Side projects: early attempts to invent courses

Posted: January 20, 2009 in Brainstorm, Course Design, Pedagogy, School

The semester has begun, and while I have not yet actually been to any classes, I am doing my best to dive into work regardless. This semester, I am doing research rather than teaching. This is a definite change of pace for me. Over the next day or so, I intend to sequester myself in a library and begin discovering everything anyone has ever said about the topic I am researching.

In the meantime, since I’m not teaching, I have been thinking about it.

I went through the comments my students wrote last semester. Many of them were positive, some were not. I’ve noticed that I don’t take criticism well, so I am trying to focus on the negative and make sure that I am not dismissing those students out of hand. But looking at the comments, the main trend I notice is that students either love me or hate me, and it seems to be based entirely on how badly they want their hands held.

Some of my students said that they liked the way I made them figure things out for themselves, never offering help but having it any time they asked for it. Others said that the very same thing was bad. It makes me want to add something to my opening class speech. It makes me want to say: “I will give you as much help as you ask for. There will probably be other help too, but I can only promise what you ask for.”

Maybe I shouldn’t be doing that. It isn’t my responsibility to teach students to ask for help. It’s not up to me to make them learn how to research on their own, without strict guidelines. Maybe this is a throwback to when I taught Freshman composition, and I saw it as part of my job to prepare them for college classes generally, and specifically the writing in them. Maybe I was going beyond the boundaries then as well. But these skills are skills students need.

On another topic, one thing I’ve been considering a lot lately is courses I would like to design and to teach. Part of this has come from talking to friends in other programs, and part has come from the realization that some day, I will have to design my own courses. So why not get started early?

I first began this brainstorm process by playing fill in the blank. “Rhetoric and ____” for example. This led me to “Rhetoric of Evil,” and  “Rhetoric of Science Fiction,” both of which I’m interested in.

That led me to ask what else interested me. Where does rhetoric show itself? Well, everywhere, some would argue. There could be rhetoric of video games, or of MMORPGs like World of Warcraft. Neither of these are things I’m an expert (or in many ways, even experienced) in, but they are potential courses (for someone else).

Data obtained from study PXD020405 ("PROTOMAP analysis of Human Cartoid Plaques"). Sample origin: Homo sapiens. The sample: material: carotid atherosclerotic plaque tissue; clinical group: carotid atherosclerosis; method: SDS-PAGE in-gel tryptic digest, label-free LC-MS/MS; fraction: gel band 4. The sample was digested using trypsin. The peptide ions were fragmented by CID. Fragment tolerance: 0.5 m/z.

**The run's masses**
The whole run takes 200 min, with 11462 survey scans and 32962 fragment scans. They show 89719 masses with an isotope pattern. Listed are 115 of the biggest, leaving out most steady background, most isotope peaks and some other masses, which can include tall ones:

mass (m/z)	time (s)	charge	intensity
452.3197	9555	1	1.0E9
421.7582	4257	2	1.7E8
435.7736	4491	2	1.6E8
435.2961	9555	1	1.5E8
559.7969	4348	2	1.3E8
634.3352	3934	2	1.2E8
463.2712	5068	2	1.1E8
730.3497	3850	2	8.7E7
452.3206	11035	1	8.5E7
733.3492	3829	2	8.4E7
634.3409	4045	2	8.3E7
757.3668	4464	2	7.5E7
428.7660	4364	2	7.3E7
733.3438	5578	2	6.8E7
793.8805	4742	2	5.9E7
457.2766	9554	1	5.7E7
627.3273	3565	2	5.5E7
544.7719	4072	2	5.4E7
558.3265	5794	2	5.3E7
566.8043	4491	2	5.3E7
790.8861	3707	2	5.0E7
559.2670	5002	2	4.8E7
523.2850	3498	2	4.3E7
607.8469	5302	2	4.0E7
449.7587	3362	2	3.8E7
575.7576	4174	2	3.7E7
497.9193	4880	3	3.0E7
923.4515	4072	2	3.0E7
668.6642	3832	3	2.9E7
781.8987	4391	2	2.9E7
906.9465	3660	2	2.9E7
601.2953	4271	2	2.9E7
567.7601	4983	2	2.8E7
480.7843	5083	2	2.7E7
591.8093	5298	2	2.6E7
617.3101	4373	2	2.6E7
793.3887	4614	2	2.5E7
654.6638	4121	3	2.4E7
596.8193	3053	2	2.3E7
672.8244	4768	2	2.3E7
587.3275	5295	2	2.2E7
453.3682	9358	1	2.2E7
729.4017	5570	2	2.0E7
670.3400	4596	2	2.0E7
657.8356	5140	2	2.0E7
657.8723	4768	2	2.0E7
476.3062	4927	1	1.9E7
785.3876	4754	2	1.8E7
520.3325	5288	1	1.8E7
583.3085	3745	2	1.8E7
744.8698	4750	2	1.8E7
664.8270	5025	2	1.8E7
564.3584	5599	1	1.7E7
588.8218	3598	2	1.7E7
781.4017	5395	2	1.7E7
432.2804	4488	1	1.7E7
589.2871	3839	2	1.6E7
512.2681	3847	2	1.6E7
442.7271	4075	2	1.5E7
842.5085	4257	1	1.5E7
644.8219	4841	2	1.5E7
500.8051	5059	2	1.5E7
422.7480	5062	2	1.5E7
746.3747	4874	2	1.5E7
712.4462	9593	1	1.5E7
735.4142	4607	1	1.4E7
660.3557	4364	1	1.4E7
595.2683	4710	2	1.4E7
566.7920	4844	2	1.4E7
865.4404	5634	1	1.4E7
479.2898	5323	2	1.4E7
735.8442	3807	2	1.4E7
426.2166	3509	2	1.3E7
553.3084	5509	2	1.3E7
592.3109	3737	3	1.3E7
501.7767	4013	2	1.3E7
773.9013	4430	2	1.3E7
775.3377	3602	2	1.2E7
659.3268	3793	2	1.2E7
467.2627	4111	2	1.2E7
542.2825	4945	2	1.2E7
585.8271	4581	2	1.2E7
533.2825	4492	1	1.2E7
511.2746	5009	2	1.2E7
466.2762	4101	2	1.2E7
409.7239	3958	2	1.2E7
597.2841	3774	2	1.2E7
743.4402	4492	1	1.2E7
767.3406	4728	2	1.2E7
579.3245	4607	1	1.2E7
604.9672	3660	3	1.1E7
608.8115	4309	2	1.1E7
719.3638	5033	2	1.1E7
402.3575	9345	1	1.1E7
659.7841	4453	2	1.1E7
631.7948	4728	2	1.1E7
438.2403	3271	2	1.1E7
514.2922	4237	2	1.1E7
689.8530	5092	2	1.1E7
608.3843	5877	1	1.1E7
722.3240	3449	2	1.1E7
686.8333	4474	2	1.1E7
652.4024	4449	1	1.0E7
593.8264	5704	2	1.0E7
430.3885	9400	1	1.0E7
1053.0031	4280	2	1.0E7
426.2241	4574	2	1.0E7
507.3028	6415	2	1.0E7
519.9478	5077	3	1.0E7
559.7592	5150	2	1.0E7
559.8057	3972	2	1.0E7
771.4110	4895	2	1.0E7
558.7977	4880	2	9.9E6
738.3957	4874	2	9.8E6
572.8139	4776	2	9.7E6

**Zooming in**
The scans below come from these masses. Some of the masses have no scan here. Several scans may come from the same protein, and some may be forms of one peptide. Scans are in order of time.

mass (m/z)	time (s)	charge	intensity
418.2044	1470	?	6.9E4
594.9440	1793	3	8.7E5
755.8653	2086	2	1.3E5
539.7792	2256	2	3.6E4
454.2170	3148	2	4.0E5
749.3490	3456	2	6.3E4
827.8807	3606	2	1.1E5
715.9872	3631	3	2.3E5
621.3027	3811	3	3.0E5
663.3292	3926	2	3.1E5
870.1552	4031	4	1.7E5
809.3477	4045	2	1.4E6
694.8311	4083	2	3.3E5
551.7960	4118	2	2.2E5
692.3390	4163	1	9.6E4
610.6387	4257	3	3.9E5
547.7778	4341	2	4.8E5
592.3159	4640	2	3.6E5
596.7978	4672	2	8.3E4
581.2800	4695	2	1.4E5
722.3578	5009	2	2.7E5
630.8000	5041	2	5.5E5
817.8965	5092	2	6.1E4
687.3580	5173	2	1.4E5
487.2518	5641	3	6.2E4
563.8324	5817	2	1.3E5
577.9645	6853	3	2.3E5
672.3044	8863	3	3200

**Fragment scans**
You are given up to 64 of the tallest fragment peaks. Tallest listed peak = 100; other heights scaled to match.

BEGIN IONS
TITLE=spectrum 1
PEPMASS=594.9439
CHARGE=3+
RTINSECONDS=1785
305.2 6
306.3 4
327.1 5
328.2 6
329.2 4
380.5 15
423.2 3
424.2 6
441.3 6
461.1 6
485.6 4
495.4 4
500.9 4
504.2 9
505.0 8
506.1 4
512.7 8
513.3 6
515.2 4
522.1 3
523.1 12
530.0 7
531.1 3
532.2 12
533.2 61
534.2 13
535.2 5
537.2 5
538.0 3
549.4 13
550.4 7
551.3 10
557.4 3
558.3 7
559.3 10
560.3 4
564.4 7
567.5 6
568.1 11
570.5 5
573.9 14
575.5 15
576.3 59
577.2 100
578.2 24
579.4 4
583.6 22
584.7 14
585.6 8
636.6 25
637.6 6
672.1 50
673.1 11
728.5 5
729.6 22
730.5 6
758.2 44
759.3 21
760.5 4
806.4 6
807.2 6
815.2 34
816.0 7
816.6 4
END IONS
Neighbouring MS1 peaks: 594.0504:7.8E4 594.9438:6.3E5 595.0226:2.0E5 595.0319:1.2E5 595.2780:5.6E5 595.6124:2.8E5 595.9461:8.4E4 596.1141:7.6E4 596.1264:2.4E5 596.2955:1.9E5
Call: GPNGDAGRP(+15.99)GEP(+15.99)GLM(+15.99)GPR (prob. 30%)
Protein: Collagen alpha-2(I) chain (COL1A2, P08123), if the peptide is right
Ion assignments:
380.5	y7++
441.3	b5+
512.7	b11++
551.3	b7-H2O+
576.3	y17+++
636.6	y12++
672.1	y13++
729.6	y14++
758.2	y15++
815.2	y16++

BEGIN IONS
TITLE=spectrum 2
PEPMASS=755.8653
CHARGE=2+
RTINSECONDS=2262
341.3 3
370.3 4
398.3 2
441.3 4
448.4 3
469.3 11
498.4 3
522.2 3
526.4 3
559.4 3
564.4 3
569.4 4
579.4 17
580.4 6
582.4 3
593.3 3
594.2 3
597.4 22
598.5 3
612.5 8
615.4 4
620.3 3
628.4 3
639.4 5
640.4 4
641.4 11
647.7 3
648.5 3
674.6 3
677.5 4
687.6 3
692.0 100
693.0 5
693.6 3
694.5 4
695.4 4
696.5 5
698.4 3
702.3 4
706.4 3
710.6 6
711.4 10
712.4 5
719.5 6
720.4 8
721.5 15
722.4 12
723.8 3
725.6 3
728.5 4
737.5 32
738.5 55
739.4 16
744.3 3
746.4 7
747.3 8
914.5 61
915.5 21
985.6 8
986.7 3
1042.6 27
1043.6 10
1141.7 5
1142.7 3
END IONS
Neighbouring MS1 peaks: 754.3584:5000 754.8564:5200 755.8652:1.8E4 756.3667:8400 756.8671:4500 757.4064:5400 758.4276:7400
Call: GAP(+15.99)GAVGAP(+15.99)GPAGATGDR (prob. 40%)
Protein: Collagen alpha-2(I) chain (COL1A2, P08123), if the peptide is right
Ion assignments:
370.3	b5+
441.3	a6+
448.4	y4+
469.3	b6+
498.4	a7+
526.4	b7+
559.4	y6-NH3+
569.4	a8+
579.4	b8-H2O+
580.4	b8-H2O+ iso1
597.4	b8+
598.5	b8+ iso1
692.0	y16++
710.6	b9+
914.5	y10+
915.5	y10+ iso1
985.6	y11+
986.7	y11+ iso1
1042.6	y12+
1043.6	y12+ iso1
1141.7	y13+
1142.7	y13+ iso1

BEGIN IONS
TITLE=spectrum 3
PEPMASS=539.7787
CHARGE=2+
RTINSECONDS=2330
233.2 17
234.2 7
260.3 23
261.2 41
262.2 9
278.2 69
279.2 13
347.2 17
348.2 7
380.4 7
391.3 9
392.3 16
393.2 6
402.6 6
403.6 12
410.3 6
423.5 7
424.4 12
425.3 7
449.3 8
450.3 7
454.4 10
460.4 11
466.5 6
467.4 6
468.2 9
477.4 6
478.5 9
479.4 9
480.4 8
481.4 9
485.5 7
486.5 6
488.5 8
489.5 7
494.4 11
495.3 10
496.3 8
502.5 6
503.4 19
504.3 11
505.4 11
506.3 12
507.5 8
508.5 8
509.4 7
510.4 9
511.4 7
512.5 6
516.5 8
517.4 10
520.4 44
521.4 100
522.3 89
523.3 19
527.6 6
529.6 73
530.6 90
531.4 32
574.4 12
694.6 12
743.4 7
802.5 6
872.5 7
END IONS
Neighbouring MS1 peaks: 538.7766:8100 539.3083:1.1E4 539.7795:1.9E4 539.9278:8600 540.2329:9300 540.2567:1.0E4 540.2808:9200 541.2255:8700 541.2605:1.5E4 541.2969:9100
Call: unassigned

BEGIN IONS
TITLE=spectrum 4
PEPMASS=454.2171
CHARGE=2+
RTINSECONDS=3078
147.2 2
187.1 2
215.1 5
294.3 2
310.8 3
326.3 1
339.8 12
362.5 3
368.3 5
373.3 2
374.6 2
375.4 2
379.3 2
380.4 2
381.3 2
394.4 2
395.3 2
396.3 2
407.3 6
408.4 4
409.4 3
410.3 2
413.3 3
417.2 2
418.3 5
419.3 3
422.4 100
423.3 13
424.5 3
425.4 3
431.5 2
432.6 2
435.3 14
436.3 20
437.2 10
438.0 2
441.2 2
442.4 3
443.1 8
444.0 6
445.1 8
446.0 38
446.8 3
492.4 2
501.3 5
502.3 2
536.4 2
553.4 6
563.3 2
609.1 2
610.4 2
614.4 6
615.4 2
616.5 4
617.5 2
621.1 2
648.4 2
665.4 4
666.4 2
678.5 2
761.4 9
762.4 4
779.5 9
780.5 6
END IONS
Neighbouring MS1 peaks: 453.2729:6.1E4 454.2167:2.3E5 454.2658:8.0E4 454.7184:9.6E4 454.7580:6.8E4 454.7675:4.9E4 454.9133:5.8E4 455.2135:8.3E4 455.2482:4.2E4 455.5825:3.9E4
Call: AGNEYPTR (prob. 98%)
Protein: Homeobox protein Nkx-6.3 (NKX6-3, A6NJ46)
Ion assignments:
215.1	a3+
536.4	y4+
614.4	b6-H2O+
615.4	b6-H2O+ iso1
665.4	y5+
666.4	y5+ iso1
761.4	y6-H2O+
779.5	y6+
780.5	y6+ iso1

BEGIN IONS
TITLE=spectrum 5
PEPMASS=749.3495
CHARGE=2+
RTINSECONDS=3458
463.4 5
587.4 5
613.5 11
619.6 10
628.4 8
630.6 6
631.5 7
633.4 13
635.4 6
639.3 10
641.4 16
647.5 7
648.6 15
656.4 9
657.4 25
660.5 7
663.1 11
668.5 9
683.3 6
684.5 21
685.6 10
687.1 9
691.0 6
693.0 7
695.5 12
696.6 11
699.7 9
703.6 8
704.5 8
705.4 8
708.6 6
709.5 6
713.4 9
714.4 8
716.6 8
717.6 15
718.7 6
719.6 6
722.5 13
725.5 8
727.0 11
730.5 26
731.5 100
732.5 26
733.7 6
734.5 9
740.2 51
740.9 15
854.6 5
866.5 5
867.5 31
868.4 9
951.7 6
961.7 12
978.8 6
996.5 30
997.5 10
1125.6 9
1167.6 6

But what about role playing? Surely there’s a lot of rhetoric there. A lot of communication, and even technical communication. Take, for example, rules. When rules aren’t clear, loopholes come up and people start to argue. It’s a fun argument, but at the end of the day, someone is always disastisfied. Do I want to teach a course in rules for gaming?

Finally, I asked myself what I wanted to research. When people ask me what I’m writing my dissertation on, I say something along the lines of futurism and technology in the classroom. Who knows if this will still be what I’m interested in even at the end of the semester? It’s an answer, a place holder. Do I want to design a course like that? One that examines technology and strategies for using that technology in the classroom. Sounds very similar to the rhetoric of sci fi I mentioned above. Maybe the two go hand in hand.

Unfortunately for me, no one has ever sat me down and said ‘this is how you design a class,’ so I’m more or less floundering. I know I could ask people. There are dozens of people I could ask. But right now, I’m designing for my own curiosity, and I’d like to try a few methods. If it becomes an issue, and I can’t figure it out, then I’ll ask for help. But it seems like a waste of other people’s time to ask for help before I need it.

So what are the parts of a course? The syllabus could be called the place where these things come together. Much of the syllabus I can already do: scheduling, grading policies, classroom policies, etc. But there are two things I have never done: put together a reading list, and pace out the readings.

The way I figure it, I need to pick a theme for the class, then develop what the goals of that class should be. Once I have those goals, I have to pick what I want the students to read in order to reach that goal, and what work I want them to do in order to demonstrate that they have reached the goal.

There are four options, and I may just do them all:

  1. Rhetoric of Evil
  2. Rhetoric in Science Fiction
  3. Developing rules to promote game balance (needs a better title)
  4. Future technology in the classroom

It might help to write a course description that a student might find in a course catalog. But something tells me that will be easier and better if done last.

This could be an interesting side project for the semester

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